Oxford Guide to Behavioural Experiments in Cognitive Therapy
Behavioural experiments are one of the central and most powerful methods of intervention in cognitive therapy. Yet until now, there has been no volume specifically dedicated to guiding physicians who wish to design and implement behavioural experiments across a wide range of clinical problems. The Oxford Guide to Behavioural Experiments in Cognitive Therapy fills this gap. It is written by clinicians for clinicians. It is a practical, easy to read handbook, which is relevant for practising clinicians at every level, from trainees to cognitive therapy supervisors. Following a foreword by David Clark, the first two chapters provide a theoretical and practical background for the understanding and development of behavioural experiments. Thereafter, the remaining chapters of the book focus on particular problem areas. These include problems which have been the traditional focus of cognitive therapy (e.g. depression, anxiety disorders), as well as those which have only more recently become a subject of study (bipolar disorder, psychotic symptoms), and some which are still in their relative infancy (physical health problems, brain injury). The book also includes several chapters on transdiagnostic problems, such as avoidance of affect, low self-esteem, interpersonal issues, and self-injurious behaviour. A final chapter by Christine Padesky provides some signposts for future development. Containing examples of over 200 behavioural experiments, this book will be of enormous practical value for all those involved in cognitive behavioural therapy, as well as stimulating exploration and creativity in both its readers and their patients.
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And lastly, we have been greatly supported by the unfailingly positive and flexible approach of our editor at Oxford University Press, Martin Baum; and the willingness of production editor Kate Smith to adopt late changes with grace and ...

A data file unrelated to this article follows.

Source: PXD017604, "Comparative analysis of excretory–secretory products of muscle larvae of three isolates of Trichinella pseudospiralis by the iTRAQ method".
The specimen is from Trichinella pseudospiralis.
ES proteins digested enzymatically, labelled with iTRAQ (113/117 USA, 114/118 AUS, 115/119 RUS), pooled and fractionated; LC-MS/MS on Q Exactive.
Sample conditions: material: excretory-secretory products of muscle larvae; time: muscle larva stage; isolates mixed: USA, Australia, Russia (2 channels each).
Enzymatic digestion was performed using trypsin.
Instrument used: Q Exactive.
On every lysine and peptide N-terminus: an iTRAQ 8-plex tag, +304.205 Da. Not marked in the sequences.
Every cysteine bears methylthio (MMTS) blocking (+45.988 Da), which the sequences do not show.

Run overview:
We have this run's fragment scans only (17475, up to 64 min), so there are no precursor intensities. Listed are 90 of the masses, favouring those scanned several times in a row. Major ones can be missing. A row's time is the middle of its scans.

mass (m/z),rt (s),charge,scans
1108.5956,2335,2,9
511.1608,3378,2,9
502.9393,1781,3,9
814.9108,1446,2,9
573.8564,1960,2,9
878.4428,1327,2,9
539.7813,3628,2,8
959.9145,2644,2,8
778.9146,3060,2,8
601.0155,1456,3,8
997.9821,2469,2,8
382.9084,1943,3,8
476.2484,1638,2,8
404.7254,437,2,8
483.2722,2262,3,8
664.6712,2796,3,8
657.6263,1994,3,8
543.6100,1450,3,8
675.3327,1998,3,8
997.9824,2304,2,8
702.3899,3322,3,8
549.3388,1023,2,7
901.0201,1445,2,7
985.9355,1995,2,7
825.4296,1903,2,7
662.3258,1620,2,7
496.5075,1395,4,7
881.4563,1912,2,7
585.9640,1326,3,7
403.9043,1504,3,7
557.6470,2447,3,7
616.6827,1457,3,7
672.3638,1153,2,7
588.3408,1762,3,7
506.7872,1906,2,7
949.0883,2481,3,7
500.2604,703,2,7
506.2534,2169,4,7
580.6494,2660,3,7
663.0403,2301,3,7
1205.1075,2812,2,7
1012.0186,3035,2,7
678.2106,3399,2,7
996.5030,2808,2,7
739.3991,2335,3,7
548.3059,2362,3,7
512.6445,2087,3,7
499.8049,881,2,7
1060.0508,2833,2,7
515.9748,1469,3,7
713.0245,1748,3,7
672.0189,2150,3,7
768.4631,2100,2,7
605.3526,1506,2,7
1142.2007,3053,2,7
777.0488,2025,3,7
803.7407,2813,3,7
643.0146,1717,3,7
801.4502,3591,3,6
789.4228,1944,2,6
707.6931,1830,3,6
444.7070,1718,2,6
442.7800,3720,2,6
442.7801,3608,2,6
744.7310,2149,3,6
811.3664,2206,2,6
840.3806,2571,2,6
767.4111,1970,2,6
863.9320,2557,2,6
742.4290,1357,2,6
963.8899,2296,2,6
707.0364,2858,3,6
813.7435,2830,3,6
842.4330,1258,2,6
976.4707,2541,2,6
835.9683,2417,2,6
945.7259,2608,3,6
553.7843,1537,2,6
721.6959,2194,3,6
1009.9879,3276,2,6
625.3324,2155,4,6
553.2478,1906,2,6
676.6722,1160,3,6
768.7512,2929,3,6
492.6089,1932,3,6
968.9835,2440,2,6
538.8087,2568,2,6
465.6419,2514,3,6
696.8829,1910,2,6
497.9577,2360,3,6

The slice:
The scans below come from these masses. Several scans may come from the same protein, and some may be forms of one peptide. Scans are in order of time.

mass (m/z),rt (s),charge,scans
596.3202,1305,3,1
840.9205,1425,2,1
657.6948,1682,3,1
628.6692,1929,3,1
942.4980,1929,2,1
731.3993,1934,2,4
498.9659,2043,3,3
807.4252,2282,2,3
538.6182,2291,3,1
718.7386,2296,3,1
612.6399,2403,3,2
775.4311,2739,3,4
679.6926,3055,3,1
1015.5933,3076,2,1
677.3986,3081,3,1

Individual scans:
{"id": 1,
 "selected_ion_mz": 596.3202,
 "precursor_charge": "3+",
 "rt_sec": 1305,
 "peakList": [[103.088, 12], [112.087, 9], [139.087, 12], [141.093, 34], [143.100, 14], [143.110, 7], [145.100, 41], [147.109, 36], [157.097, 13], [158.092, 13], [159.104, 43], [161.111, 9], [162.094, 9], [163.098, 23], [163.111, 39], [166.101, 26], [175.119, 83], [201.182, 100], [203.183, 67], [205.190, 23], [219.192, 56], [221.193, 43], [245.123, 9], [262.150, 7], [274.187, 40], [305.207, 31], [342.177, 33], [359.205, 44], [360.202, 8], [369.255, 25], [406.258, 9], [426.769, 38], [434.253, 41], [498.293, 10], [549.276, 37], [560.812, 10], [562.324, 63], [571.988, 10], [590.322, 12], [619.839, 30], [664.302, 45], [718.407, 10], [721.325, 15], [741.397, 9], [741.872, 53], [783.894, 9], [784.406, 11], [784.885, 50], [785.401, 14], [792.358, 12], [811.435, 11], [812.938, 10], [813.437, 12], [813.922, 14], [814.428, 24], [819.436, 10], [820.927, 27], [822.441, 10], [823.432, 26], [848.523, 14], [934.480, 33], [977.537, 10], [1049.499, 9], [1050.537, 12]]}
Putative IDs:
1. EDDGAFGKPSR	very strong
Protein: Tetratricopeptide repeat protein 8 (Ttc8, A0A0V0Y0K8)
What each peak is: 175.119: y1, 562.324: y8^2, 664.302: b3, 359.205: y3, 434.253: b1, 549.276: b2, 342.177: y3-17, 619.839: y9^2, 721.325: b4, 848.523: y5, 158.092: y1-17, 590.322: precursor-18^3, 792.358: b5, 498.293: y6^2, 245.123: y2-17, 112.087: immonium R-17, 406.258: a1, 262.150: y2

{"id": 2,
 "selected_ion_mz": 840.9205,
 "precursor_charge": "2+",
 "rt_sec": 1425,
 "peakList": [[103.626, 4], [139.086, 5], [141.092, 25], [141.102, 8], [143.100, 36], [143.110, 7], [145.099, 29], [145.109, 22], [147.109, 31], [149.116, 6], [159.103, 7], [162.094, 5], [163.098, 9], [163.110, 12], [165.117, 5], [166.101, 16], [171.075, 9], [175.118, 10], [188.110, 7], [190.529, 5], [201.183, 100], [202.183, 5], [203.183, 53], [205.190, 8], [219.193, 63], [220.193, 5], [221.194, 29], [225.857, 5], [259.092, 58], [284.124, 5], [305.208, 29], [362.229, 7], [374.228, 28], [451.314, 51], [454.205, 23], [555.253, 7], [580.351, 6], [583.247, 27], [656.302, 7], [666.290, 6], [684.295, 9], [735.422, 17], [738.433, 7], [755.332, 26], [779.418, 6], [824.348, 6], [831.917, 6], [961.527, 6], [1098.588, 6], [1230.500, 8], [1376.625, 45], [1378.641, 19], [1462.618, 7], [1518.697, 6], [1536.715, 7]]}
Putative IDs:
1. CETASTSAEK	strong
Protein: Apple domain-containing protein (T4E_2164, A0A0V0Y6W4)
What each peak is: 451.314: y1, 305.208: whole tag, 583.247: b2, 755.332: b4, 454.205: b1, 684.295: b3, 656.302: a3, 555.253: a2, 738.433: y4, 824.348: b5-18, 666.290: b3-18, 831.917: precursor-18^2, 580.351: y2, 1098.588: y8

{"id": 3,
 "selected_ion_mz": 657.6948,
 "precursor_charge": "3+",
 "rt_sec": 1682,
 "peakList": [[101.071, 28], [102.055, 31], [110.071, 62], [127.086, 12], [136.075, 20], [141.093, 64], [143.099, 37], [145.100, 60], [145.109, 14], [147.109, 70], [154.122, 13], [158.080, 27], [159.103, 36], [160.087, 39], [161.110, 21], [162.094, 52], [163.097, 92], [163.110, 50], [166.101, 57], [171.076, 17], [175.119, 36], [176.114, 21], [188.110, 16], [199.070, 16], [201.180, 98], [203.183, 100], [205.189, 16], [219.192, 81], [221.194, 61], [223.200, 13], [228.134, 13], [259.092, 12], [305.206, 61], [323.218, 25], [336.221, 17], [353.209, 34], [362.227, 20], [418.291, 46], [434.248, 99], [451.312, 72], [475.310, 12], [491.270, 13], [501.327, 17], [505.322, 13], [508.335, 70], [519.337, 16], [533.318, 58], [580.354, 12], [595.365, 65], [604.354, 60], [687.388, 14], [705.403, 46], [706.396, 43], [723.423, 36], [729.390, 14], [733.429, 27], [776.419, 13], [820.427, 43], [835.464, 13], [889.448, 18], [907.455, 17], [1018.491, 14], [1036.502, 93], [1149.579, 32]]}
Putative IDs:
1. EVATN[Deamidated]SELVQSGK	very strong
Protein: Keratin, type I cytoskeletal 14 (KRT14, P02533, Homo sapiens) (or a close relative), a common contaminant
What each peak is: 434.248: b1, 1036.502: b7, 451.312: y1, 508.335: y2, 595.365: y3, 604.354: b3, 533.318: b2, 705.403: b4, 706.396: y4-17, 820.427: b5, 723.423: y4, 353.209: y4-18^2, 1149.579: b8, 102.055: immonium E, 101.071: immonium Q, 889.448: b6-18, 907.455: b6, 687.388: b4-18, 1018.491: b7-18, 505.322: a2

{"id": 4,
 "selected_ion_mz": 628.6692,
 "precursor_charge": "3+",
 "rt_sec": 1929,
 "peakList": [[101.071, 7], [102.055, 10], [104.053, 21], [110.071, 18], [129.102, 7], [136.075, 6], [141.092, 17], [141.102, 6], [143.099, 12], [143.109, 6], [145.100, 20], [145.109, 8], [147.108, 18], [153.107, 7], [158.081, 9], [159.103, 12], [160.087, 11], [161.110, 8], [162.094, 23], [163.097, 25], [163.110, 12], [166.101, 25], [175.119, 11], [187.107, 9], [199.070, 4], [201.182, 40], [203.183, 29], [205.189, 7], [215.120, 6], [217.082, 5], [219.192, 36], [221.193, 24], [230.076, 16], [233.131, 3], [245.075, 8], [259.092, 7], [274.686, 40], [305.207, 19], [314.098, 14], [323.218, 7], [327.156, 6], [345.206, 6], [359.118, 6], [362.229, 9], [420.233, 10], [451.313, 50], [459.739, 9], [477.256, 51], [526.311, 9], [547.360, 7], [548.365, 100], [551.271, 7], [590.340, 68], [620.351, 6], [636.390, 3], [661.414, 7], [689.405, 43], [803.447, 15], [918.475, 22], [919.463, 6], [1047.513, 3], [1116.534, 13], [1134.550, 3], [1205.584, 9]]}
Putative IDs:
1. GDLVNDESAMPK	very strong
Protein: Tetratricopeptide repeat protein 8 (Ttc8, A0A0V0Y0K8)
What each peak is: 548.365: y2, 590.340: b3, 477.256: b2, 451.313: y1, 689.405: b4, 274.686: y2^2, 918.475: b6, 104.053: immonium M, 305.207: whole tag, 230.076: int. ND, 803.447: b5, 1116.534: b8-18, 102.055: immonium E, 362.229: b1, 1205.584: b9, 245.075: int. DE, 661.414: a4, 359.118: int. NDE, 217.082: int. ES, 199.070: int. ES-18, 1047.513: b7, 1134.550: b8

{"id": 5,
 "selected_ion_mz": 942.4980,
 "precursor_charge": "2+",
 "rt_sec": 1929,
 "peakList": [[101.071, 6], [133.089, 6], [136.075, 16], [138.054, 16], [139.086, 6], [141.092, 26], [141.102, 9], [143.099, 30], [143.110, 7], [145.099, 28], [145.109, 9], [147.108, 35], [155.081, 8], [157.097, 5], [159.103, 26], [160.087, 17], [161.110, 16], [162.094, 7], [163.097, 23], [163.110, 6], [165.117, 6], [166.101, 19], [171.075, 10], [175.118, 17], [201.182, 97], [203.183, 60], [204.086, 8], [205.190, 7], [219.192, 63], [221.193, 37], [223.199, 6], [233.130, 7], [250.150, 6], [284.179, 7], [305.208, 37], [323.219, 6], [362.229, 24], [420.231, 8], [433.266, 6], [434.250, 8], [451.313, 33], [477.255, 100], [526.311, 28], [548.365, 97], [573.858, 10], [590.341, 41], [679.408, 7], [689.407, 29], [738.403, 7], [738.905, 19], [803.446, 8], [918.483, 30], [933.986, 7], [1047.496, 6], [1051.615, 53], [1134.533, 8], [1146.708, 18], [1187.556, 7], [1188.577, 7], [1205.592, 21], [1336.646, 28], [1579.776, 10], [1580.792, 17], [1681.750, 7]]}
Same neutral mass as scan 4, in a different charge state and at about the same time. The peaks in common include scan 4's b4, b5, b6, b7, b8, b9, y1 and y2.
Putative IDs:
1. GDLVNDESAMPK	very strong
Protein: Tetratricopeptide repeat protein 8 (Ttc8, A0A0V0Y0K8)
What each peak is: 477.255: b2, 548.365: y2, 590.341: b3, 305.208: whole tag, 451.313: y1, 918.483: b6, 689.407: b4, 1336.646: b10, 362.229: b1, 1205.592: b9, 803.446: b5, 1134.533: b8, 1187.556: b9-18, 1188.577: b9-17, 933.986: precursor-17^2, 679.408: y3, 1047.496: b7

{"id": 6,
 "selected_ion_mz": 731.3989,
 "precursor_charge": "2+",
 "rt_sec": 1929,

... and 2 to develop and test new, more adaptive cognitions that can give rise to a more positive experience of the self, others, and the world. Cognitive therapists may focus on disrupting the vicious circles of cognition, behaviour, ...
... weekly activity schedules to monitor and plan activity, positive data logs to collect evidence which supports the development of new core beliefs; see Greenberger and Padesky 1995). Other methods (e.g. graded assignments, ...
They may not have any 'positive' hypotheses to test. Basic data may need to be collected in order for them to build a new hypothesis. Accordingly, they may need (at least initially) to be guided towards discovery-oriented experiments ...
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Our copies of this book are always on loan and constantly have reservations placed on them. Wendy Townsend, Coventry & Warwickshire Partnership Trust, Read full review
great book educational read it 10000000000000 times
Acquired brain injury
Avoidance of affect
at the crossroads
Bipolar affective disorders